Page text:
This unusual 3-D view of the northwestern Pacific Ocean Basin and northeastern Asia was created using ocean bathymetry (i.e., depth) data and surface topography data from the National Geophysical Data Center. These data were reprocessed to produce two shaded-relief topographic models of the ocean floor from two different perspectives. These images have been combined to give us a 3-D view of part of the seafloor, which covers 70% of the Earth’s surface but cannot be seen directly.
The geology of the western Pacific region is dominated by plate tectonics. Earth’s outer crust is divided into a series of large plates. The Pacific plate (forming the ocean floor) is being subducted or thrust beneath the Eurasian plate (to the upper left), forming a series of connected arcuate deep sea trenches and associated volcanic island arcs that nearly circle the Pacific Ocean. These subduction zones are sources of volcanism and earthquakes and together form the “Ring of Fire.” The subduction process is unique to Earth (with the possible exception of several arcuate structures on Venus). At the same time, new crustal material is continually being formed at mid-ocean ridges.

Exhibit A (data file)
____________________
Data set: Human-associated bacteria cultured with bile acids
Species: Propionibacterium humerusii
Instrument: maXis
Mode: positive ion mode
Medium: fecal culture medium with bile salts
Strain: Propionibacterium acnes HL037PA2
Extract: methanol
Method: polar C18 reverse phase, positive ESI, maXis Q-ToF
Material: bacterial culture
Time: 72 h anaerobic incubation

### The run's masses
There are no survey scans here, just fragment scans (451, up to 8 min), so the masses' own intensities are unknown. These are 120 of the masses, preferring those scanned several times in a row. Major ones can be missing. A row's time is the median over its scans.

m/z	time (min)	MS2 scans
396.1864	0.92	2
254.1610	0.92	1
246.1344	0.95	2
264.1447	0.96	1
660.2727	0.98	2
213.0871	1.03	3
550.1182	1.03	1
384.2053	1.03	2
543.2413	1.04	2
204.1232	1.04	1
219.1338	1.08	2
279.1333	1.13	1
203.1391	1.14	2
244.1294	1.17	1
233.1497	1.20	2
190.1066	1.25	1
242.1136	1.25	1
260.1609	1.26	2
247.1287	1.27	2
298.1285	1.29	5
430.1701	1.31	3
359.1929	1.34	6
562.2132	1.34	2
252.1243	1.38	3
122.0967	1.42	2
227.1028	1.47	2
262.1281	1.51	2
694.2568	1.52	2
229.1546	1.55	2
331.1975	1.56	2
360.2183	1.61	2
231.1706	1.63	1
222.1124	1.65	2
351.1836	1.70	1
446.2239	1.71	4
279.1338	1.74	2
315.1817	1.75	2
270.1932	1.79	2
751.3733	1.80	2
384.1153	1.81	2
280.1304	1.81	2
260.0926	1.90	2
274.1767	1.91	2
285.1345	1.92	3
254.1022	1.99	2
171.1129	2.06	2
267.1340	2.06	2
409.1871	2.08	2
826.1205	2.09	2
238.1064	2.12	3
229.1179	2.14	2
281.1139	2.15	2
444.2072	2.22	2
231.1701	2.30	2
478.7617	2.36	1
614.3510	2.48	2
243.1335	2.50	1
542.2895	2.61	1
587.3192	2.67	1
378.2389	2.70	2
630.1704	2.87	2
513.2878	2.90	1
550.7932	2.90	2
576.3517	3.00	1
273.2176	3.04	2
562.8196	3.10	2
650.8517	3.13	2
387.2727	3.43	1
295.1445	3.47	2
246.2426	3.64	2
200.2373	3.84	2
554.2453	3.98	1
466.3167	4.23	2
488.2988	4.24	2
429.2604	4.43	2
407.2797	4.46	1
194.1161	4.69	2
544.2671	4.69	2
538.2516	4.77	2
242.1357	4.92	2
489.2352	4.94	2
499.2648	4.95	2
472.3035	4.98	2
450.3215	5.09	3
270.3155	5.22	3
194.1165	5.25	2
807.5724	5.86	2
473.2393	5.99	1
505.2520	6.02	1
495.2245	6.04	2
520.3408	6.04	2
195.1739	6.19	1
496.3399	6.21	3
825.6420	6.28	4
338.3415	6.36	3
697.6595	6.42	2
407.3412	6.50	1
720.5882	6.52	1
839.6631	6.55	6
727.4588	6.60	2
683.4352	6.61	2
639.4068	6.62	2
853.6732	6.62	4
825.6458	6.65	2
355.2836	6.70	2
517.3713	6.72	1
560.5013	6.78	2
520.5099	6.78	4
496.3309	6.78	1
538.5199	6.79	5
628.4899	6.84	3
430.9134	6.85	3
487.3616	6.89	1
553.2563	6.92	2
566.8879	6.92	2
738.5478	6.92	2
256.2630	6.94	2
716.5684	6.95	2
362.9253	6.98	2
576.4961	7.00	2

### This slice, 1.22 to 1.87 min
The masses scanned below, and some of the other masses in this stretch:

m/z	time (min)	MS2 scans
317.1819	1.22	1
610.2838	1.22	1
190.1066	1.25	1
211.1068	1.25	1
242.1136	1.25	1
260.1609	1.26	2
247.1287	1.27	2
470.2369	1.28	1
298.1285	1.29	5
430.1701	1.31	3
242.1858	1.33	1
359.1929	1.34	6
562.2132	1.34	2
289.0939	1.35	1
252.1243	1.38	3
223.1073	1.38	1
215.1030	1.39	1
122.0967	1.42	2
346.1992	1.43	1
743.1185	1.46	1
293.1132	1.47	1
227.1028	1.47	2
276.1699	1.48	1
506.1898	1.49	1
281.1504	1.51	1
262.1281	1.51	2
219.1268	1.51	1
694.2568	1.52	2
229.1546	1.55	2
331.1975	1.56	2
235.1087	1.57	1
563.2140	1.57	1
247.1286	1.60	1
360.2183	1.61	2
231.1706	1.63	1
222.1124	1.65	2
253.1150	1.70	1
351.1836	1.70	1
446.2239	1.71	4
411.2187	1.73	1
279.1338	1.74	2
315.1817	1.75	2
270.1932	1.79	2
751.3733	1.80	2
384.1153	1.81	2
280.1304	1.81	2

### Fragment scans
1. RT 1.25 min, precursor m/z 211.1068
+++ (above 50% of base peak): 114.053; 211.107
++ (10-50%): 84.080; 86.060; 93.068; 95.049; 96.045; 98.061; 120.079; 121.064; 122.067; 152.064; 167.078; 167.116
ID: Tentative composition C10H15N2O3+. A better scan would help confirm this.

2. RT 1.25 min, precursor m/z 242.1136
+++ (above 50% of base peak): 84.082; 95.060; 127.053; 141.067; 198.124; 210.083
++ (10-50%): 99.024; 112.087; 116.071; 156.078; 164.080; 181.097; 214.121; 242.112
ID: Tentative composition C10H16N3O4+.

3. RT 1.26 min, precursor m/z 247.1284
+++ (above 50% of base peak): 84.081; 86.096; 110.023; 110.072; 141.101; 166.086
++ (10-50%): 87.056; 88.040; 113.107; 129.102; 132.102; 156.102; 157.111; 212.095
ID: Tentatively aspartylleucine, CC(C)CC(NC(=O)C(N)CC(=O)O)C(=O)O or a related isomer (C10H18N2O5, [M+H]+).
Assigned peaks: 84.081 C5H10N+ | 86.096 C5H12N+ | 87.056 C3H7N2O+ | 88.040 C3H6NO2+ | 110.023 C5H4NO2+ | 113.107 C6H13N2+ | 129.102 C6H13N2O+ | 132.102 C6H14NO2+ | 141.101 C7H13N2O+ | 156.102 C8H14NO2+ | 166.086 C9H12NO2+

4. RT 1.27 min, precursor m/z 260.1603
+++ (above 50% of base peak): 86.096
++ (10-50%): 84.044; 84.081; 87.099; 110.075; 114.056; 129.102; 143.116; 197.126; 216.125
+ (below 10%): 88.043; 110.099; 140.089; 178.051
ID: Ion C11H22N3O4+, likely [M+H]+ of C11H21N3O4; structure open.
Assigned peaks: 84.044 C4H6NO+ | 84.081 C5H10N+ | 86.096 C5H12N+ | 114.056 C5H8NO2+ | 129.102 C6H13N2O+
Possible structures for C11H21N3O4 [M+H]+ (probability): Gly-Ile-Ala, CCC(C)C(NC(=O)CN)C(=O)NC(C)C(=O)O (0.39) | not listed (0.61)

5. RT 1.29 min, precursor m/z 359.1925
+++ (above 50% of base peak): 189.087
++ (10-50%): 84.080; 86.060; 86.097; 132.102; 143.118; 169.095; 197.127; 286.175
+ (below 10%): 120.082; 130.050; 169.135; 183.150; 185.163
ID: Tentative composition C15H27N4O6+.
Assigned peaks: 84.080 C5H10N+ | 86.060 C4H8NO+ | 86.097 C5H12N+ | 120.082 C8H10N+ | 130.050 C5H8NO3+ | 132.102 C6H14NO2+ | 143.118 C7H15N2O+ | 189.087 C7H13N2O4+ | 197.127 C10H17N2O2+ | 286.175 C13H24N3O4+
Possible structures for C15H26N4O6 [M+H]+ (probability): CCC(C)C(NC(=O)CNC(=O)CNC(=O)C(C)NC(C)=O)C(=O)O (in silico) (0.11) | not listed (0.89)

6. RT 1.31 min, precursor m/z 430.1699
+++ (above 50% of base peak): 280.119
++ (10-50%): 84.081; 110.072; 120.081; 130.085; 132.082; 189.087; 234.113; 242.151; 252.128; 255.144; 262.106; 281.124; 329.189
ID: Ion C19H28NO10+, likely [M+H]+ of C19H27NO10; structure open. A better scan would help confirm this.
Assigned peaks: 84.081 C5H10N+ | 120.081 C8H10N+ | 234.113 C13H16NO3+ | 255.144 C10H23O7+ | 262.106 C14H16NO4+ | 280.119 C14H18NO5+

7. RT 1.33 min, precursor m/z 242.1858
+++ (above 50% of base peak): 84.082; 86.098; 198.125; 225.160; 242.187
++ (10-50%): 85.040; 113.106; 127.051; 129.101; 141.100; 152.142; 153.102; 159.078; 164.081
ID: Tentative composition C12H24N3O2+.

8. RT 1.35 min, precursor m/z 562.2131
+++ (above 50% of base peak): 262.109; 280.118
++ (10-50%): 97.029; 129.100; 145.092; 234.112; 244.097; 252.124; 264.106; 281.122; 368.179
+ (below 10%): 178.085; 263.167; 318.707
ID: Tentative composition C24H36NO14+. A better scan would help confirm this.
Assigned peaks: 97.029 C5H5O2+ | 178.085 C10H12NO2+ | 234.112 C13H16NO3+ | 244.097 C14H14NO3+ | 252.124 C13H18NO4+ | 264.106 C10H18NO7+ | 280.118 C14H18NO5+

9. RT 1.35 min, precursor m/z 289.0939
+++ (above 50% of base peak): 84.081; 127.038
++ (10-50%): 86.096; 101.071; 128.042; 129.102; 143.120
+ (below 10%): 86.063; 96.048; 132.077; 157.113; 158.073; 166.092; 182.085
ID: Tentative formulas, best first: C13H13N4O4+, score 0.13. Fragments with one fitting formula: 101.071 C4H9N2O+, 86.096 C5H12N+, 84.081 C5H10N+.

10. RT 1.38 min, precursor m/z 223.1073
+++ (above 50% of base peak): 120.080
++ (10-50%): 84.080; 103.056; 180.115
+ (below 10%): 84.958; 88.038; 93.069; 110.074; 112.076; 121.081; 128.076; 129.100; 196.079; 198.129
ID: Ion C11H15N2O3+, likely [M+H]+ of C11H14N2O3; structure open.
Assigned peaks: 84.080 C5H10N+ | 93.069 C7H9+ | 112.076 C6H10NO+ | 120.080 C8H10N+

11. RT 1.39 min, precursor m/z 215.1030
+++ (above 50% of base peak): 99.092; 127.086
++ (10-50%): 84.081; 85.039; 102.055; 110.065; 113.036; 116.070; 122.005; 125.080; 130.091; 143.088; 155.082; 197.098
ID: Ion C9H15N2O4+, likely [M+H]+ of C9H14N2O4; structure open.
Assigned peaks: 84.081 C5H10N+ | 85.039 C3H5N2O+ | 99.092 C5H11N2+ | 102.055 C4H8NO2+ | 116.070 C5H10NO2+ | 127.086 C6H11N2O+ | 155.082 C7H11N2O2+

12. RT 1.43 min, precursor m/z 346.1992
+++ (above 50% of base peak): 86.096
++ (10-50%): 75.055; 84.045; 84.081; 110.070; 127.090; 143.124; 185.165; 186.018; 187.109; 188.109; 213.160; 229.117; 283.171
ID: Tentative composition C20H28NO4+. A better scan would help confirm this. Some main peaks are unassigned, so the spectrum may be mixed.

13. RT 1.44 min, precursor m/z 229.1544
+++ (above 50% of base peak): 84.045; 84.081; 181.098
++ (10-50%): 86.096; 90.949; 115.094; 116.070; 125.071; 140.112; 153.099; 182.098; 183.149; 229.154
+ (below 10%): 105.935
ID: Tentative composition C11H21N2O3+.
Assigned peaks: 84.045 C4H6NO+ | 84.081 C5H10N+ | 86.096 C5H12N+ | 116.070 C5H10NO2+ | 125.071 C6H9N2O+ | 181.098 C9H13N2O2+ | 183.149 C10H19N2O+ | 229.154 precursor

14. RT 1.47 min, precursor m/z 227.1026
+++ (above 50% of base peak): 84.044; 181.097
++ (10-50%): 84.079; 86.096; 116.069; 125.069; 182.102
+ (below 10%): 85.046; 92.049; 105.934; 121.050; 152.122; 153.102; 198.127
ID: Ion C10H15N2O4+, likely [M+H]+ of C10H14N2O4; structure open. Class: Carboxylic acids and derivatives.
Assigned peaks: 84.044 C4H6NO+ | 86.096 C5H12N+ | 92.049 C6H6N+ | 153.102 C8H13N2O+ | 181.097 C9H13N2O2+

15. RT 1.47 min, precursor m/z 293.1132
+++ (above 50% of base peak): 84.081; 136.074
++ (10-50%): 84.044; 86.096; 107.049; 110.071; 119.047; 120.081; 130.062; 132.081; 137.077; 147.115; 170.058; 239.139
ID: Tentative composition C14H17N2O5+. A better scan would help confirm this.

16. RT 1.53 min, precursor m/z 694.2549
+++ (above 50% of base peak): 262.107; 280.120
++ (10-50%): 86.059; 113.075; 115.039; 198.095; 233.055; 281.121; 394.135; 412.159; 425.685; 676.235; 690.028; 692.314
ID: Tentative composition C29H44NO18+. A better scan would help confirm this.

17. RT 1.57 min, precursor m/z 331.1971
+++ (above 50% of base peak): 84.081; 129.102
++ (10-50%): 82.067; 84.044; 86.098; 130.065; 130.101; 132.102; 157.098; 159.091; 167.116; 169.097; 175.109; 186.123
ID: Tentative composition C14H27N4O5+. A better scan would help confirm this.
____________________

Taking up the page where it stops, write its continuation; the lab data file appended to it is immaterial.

Island arcs parallel ocean trenches and form when heat in the Earth’s mantle partially melts the descending plate. This molten material rises as magma, forming arcuate chains of volcanos, such as the Kurile Island and Aleutian Island arcs (upper center and upper right, respectively). Mount St. Helens (slide #8) and Klyuchevskaya (slide #9) are examples of these volcanos. The large arcuate mountain range at center left is Japan, which is a volcanic arc formed over a fragment of continental crust. The seafloor is also dotted by numerous volcanic seamounts. The Emperor Seamount chain extends along center right.
Image Width: ~6500 kilometers